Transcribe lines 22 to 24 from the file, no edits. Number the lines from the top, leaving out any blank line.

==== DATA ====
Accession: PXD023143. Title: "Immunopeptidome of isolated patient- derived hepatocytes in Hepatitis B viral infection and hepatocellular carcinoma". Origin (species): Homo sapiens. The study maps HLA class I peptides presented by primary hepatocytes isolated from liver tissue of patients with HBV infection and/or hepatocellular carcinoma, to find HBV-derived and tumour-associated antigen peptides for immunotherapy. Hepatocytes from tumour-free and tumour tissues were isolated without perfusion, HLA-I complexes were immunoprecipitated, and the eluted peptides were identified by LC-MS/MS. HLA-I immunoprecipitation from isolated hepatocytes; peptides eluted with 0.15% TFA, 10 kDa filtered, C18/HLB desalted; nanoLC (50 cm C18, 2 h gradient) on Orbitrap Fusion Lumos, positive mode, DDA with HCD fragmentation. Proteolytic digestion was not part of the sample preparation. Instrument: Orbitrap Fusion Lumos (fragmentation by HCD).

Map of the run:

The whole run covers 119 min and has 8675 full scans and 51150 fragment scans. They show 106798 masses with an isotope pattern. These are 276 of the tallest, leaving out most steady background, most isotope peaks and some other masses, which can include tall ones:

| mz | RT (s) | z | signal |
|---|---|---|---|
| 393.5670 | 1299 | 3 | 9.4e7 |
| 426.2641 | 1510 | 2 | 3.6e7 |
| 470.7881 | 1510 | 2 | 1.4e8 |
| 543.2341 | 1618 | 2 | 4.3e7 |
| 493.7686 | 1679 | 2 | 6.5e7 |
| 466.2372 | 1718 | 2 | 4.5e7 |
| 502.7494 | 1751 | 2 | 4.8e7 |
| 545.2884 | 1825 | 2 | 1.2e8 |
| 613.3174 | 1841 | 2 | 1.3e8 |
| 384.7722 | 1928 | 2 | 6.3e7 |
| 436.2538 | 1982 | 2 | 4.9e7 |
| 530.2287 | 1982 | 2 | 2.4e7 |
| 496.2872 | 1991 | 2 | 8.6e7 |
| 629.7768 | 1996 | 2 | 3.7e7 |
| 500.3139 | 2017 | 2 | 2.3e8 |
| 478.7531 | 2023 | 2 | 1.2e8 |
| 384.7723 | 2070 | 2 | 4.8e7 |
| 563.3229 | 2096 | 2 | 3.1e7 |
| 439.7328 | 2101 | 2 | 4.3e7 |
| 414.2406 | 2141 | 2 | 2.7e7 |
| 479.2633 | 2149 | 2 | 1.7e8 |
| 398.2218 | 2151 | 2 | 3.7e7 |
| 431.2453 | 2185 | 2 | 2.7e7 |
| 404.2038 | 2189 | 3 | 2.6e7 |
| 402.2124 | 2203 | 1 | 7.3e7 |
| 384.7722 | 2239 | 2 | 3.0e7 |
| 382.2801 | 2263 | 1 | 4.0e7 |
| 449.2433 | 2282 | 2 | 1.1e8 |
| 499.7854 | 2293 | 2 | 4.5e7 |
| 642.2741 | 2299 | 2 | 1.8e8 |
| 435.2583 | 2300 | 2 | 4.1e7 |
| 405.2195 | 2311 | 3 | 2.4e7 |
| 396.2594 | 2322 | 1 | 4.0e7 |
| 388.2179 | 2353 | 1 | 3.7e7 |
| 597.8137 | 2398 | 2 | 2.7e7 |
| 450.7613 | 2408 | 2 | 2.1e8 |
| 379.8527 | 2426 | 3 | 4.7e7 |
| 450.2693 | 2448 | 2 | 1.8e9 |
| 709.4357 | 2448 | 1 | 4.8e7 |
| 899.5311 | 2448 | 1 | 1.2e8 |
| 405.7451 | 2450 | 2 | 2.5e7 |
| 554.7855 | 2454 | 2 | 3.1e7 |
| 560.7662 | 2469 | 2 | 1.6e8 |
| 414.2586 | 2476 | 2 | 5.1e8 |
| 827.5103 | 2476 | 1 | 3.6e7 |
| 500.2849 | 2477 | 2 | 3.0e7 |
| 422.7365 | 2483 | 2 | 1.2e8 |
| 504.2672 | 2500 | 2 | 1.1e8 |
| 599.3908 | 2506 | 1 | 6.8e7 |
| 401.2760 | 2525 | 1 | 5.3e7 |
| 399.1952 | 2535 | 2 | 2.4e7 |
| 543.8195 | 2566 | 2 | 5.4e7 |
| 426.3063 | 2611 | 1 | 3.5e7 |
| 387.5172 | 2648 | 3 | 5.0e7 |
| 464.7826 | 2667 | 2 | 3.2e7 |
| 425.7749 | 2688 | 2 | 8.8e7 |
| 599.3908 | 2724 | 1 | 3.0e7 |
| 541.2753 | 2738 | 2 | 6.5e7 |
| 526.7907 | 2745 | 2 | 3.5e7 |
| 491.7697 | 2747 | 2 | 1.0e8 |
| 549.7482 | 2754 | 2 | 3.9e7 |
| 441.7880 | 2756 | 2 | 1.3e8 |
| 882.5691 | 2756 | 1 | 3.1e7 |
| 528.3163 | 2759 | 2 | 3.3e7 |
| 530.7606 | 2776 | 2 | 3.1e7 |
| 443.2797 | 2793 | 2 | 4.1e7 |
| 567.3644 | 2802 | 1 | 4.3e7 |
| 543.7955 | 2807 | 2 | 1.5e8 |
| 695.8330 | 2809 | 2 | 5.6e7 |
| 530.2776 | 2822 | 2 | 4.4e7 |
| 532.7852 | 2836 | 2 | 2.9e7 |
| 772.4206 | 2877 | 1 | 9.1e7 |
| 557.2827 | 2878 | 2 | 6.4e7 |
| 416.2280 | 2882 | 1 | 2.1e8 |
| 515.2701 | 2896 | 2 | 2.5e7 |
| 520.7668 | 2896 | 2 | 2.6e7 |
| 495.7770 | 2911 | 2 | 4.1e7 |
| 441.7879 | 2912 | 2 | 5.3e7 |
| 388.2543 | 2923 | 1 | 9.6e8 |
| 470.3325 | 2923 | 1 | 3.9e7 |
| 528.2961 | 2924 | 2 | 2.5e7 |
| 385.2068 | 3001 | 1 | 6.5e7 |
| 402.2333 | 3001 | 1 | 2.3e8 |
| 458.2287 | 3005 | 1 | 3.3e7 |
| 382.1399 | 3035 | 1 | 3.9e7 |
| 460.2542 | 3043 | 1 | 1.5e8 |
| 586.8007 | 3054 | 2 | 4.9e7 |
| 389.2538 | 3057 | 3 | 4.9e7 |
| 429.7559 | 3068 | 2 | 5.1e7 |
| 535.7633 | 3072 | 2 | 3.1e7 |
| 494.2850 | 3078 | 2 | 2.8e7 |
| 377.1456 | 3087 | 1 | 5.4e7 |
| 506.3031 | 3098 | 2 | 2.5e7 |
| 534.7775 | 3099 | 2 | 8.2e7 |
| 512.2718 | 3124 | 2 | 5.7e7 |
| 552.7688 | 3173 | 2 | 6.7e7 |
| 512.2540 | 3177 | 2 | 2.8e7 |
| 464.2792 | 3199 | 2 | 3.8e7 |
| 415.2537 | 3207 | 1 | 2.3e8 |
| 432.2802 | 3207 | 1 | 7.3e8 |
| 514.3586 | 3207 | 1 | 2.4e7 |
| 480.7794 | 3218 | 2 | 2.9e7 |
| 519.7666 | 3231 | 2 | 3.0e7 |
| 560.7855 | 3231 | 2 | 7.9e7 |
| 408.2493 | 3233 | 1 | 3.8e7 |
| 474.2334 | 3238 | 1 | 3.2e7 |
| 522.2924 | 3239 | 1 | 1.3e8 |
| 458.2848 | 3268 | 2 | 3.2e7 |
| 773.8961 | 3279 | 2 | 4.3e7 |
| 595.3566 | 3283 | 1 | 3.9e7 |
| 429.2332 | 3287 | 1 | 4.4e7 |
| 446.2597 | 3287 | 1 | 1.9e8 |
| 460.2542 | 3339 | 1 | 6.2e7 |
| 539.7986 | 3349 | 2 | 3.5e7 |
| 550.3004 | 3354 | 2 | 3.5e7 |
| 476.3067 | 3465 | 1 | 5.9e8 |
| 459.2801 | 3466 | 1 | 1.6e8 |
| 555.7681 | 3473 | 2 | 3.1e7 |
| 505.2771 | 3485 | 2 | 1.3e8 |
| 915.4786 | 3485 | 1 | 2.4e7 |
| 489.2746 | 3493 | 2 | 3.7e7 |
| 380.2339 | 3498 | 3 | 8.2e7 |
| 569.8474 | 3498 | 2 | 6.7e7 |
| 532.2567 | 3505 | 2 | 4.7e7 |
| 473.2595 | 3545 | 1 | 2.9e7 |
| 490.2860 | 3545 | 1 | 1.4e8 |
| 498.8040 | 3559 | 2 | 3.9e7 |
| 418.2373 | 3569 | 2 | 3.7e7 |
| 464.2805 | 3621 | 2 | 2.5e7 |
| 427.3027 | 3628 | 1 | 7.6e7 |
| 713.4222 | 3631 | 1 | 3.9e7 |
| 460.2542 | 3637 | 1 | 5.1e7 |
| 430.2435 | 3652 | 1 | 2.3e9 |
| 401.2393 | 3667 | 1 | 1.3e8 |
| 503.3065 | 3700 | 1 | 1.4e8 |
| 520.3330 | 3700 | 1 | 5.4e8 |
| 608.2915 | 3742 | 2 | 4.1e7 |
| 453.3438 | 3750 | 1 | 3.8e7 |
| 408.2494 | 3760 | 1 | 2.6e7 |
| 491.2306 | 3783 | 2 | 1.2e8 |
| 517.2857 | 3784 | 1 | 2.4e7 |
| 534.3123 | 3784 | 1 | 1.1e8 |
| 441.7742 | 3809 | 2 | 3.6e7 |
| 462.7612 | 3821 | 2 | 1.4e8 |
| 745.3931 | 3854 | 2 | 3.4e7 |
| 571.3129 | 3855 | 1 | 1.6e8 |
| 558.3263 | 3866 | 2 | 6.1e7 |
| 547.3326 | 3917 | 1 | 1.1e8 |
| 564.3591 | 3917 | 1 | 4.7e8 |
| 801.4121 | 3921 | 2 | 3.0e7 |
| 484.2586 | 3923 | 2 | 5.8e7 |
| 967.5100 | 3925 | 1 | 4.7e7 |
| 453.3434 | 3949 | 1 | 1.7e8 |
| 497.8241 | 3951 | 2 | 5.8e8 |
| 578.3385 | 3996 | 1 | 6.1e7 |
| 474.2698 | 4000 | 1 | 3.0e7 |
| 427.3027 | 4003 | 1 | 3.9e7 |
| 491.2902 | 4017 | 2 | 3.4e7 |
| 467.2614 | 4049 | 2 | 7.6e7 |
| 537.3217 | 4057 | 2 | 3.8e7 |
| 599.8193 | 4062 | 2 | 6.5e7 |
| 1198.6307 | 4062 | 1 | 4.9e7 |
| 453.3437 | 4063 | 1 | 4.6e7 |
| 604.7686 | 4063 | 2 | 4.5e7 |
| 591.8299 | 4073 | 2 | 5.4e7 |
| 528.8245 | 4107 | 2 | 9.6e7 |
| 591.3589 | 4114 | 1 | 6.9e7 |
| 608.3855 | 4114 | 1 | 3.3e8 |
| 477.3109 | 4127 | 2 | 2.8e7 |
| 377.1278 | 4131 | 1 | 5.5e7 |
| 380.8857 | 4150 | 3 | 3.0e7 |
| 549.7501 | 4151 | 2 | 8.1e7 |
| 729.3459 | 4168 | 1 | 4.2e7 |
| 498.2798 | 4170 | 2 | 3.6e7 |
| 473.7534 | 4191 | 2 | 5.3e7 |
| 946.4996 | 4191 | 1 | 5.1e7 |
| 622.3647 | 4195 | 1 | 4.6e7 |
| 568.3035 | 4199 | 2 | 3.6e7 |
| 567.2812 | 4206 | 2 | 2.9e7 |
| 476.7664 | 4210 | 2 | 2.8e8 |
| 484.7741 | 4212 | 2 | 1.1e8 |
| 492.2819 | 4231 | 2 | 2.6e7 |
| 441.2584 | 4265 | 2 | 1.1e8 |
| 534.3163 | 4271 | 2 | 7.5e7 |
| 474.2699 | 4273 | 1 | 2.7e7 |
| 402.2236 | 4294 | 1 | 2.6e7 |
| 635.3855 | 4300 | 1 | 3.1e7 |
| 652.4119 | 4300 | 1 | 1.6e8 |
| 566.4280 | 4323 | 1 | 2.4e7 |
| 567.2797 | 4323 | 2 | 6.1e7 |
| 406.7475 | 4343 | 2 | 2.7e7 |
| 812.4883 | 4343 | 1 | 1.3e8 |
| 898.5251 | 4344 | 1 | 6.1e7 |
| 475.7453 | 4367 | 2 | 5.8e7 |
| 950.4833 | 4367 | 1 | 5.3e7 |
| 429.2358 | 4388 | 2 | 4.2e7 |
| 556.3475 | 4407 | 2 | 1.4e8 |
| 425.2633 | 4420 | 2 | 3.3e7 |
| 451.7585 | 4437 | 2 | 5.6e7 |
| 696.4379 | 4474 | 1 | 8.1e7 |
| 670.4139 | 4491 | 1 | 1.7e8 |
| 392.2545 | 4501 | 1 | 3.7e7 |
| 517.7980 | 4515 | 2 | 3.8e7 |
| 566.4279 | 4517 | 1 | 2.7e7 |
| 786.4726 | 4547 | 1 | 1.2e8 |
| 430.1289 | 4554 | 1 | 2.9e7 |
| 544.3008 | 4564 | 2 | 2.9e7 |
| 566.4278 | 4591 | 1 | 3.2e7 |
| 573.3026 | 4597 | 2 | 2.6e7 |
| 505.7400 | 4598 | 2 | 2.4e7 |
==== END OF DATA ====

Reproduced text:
| 384.7723 | 2070 | 2 | 4.8e7 |
| 563.3229 | 2096 | 2 | 3.1e7 |
| 439.7328 | 2101 | 2 | 4.3e7 |